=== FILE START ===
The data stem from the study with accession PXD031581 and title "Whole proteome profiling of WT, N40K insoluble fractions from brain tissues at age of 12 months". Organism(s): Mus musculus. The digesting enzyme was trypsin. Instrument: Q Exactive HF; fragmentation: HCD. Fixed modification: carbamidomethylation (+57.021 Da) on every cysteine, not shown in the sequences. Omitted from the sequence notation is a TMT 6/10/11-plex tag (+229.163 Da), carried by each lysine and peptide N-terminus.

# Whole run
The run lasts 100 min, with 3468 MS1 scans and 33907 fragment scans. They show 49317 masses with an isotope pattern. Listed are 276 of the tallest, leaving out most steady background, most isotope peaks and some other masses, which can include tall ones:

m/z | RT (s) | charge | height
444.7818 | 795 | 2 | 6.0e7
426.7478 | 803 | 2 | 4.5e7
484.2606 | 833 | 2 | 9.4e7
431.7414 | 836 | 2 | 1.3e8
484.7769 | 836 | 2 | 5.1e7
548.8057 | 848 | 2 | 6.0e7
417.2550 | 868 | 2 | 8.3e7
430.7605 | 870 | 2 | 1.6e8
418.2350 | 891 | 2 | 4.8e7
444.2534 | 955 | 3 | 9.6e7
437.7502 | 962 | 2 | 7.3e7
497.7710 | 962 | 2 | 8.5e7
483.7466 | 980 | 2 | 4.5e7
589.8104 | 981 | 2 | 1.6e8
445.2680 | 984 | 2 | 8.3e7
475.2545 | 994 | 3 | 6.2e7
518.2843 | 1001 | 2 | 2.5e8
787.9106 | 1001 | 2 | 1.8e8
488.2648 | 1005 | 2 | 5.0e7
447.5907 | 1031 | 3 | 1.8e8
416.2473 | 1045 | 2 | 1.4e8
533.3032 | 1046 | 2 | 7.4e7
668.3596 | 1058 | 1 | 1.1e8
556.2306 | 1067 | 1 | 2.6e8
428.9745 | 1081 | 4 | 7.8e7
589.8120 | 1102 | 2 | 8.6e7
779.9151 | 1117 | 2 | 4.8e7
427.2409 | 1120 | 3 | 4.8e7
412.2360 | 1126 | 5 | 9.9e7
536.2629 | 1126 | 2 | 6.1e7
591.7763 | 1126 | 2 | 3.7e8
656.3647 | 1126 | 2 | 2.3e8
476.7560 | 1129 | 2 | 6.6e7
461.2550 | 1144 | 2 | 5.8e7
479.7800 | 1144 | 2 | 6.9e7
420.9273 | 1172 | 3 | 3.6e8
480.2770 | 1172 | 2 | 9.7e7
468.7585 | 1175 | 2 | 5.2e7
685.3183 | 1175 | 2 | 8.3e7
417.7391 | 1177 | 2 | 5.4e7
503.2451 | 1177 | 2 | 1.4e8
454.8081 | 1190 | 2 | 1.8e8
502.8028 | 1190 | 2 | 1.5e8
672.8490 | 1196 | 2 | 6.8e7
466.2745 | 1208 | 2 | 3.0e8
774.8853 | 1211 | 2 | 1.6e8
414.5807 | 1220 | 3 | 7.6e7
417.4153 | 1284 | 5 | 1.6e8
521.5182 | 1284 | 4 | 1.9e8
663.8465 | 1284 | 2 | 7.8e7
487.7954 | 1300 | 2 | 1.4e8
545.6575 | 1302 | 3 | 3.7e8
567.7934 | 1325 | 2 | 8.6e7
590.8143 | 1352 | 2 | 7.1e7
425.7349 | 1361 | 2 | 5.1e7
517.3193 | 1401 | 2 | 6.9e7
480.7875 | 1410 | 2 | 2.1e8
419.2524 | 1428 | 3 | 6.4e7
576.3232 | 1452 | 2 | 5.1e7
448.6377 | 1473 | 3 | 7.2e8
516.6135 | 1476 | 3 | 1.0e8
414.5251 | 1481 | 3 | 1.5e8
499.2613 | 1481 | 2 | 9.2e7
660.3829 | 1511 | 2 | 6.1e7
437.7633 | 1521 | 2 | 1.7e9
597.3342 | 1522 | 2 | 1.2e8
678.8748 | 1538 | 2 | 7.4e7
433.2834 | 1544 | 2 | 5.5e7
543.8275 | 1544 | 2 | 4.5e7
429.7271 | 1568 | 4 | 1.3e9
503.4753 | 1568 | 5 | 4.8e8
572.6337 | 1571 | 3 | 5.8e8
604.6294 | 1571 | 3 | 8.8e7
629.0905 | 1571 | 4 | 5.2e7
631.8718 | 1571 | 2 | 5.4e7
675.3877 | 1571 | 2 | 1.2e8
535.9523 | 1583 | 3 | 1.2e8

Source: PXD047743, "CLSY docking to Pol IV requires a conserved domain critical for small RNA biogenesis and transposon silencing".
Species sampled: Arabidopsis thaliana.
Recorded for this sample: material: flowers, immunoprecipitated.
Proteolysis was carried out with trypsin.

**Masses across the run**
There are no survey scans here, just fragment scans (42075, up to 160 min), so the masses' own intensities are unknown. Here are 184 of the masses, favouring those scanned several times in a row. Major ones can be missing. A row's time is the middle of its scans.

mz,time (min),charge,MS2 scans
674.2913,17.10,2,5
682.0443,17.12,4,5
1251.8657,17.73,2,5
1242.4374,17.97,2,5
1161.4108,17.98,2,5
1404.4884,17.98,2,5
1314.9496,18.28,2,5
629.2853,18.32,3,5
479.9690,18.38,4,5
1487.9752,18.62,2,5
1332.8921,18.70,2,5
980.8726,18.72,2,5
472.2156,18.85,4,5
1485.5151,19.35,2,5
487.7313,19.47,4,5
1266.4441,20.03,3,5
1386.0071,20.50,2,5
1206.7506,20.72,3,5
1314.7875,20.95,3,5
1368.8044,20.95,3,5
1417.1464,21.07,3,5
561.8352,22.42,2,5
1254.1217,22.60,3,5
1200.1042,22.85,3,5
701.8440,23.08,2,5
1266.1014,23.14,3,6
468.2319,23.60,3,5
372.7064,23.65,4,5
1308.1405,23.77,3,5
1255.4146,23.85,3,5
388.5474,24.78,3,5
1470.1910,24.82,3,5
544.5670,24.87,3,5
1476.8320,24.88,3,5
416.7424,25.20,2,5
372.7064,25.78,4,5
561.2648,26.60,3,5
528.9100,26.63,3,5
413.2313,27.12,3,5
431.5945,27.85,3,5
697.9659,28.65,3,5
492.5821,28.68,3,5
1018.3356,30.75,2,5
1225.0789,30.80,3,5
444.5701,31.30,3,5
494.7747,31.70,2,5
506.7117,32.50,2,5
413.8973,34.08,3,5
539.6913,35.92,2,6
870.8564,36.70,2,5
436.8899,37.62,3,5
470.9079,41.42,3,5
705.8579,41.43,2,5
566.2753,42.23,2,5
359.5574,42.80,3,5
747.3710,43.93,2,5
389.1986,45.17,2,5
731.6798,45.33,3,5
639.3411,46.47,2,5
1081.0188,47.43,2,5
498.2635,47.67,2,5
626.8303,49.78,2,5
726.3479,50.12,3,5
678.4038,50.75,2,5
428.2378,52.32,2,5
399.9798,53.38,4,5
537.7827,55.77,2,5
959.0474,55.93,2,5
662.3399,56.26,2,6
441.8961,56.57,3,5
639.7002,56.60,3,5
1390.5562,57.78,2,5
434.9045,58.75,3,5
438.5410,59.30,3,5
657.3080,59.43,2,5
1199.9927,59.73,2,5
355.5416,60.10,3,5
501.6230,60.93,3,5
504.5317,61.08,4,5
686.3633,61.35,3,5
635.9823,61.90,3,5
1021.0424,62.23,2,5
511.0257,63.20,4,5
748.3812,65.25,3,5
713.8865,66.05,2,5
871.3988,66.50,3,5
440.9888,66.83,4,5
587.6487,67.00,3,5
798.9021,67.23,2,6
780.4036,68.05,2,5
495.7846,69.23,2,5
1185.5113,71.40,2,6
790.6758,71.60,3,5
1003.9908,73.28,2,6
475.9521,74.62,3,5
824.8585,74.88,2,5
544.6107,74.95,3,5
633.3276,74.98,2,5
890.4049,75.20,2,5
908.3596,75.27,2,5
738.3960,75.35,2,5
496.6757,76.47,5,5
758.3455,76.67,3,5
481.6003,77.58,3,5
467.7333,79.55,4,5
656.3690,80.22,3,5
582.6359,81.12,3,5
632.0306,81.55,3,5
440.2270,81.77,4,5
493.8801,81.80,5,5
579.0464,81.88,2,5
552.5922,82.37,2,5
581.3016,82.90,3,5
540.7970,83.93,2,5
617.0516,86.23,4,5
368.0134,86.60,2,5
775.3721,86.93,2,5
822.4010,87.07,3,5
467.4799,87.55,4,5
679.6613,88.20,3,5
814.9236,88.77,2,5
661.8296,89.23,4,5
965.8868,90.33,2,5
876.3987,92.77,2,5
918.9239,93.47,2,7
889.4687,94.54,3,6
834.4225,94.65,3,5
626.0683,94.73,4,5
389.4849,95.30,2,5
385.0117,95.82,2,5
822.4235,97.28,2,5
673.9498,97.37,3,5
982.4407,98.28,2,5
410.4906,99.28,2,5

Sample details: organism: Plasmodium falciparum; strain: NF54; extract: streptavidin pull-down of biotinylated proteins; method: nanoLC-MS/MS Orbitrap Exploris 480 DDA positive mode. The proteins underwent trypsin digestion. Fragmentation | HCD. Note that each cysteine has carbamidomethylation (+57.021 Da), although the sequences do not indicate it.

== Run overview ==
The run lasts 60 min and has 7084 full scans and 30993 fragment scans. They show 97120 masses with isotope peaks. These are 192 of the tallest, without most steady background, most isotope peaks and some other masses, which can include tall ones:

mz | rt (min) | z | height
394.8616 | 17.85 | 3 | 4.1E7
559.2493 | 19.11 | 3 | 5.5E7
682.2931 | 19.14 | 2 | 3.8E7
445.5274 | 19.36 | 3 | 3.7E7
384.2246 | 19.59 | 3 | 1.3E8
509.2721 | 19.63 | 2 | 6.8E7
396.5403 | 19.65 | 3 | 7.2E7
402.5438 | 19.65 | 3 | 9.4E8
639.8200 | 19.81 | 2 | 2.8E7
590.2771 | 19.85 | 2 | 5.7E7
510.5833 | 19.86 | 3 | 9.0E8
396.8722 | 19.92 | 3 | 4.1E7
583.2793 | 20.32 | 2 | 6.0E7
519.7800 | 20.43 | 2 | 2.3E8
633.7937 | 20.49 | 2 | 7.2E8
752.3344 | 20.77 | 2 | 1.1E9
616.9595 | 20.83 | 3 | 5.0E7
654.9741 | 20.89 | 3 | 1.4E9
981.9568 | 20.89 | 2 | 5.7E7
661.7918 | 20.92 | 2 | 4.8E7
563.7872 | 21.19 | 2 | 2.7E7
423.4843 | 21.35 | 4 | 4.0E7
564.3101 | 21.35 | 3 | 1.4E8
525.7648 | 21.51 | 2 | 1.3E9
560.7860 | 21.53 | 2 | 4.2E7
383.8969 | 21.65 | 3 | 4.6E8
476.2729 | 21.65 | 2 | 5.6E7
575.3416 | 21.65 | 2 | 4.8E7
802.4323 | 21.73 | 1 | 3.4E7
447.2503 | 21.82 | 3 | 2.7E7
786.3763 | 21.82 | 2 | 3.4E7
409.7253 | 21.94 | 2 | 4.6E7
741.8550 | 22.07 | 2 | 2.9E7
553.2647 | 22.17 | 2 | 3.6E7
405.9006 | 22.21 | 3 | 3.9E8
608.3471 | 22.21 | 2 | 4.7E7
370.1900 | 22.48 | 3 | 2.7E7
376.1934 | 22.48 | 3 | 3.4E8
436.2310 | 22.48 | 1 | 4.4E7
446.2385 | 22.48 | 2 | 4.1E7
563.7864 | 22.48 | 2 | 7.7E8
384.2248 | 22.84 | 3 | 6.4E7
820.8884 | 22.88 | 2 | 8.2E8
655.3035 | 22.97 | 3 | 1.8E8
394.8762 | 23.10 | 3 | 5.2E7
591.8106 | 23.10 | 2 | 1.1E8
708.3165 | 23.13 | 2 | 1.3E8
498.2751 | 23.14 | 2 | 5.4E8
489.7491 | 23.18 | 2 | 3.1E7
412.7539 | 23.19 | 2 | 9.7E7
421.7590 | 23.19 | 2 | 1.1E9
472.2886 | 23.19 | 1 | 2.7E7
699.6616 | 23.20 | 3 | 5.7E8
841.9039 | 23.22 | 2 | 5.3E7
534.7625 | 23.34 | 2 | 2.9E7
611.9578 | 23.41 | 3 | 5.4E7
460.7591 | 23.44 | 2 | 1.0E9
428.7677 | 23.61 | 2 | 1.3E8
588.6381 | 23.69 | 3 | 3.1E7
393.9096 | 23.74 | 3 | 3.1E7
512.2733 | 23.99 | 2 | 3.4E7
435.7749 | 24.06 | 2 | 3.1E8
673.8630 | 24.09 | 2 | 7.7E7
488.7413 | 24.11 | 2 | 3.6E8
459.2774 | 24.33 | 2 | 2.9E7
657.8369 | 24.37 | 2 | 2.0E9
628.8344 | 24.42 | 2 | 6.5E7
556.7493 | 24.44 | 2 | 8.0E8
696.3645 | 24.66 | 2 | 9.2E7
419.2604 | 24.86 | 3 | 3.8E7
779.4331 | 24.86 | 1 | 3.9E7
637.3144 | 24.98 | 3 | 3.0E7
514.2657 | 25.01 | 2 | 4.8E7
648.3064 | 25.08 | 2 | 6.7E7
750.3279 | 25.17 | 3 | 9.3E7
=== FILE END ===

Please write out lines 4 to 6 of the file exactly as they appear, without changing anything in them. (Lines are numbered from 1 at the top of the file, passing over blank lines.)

m/z | RT (s) | charge | height
444.7818 | 795 | 2 | 6.0e7
426.7478 | 803 | 2 | 4.5e7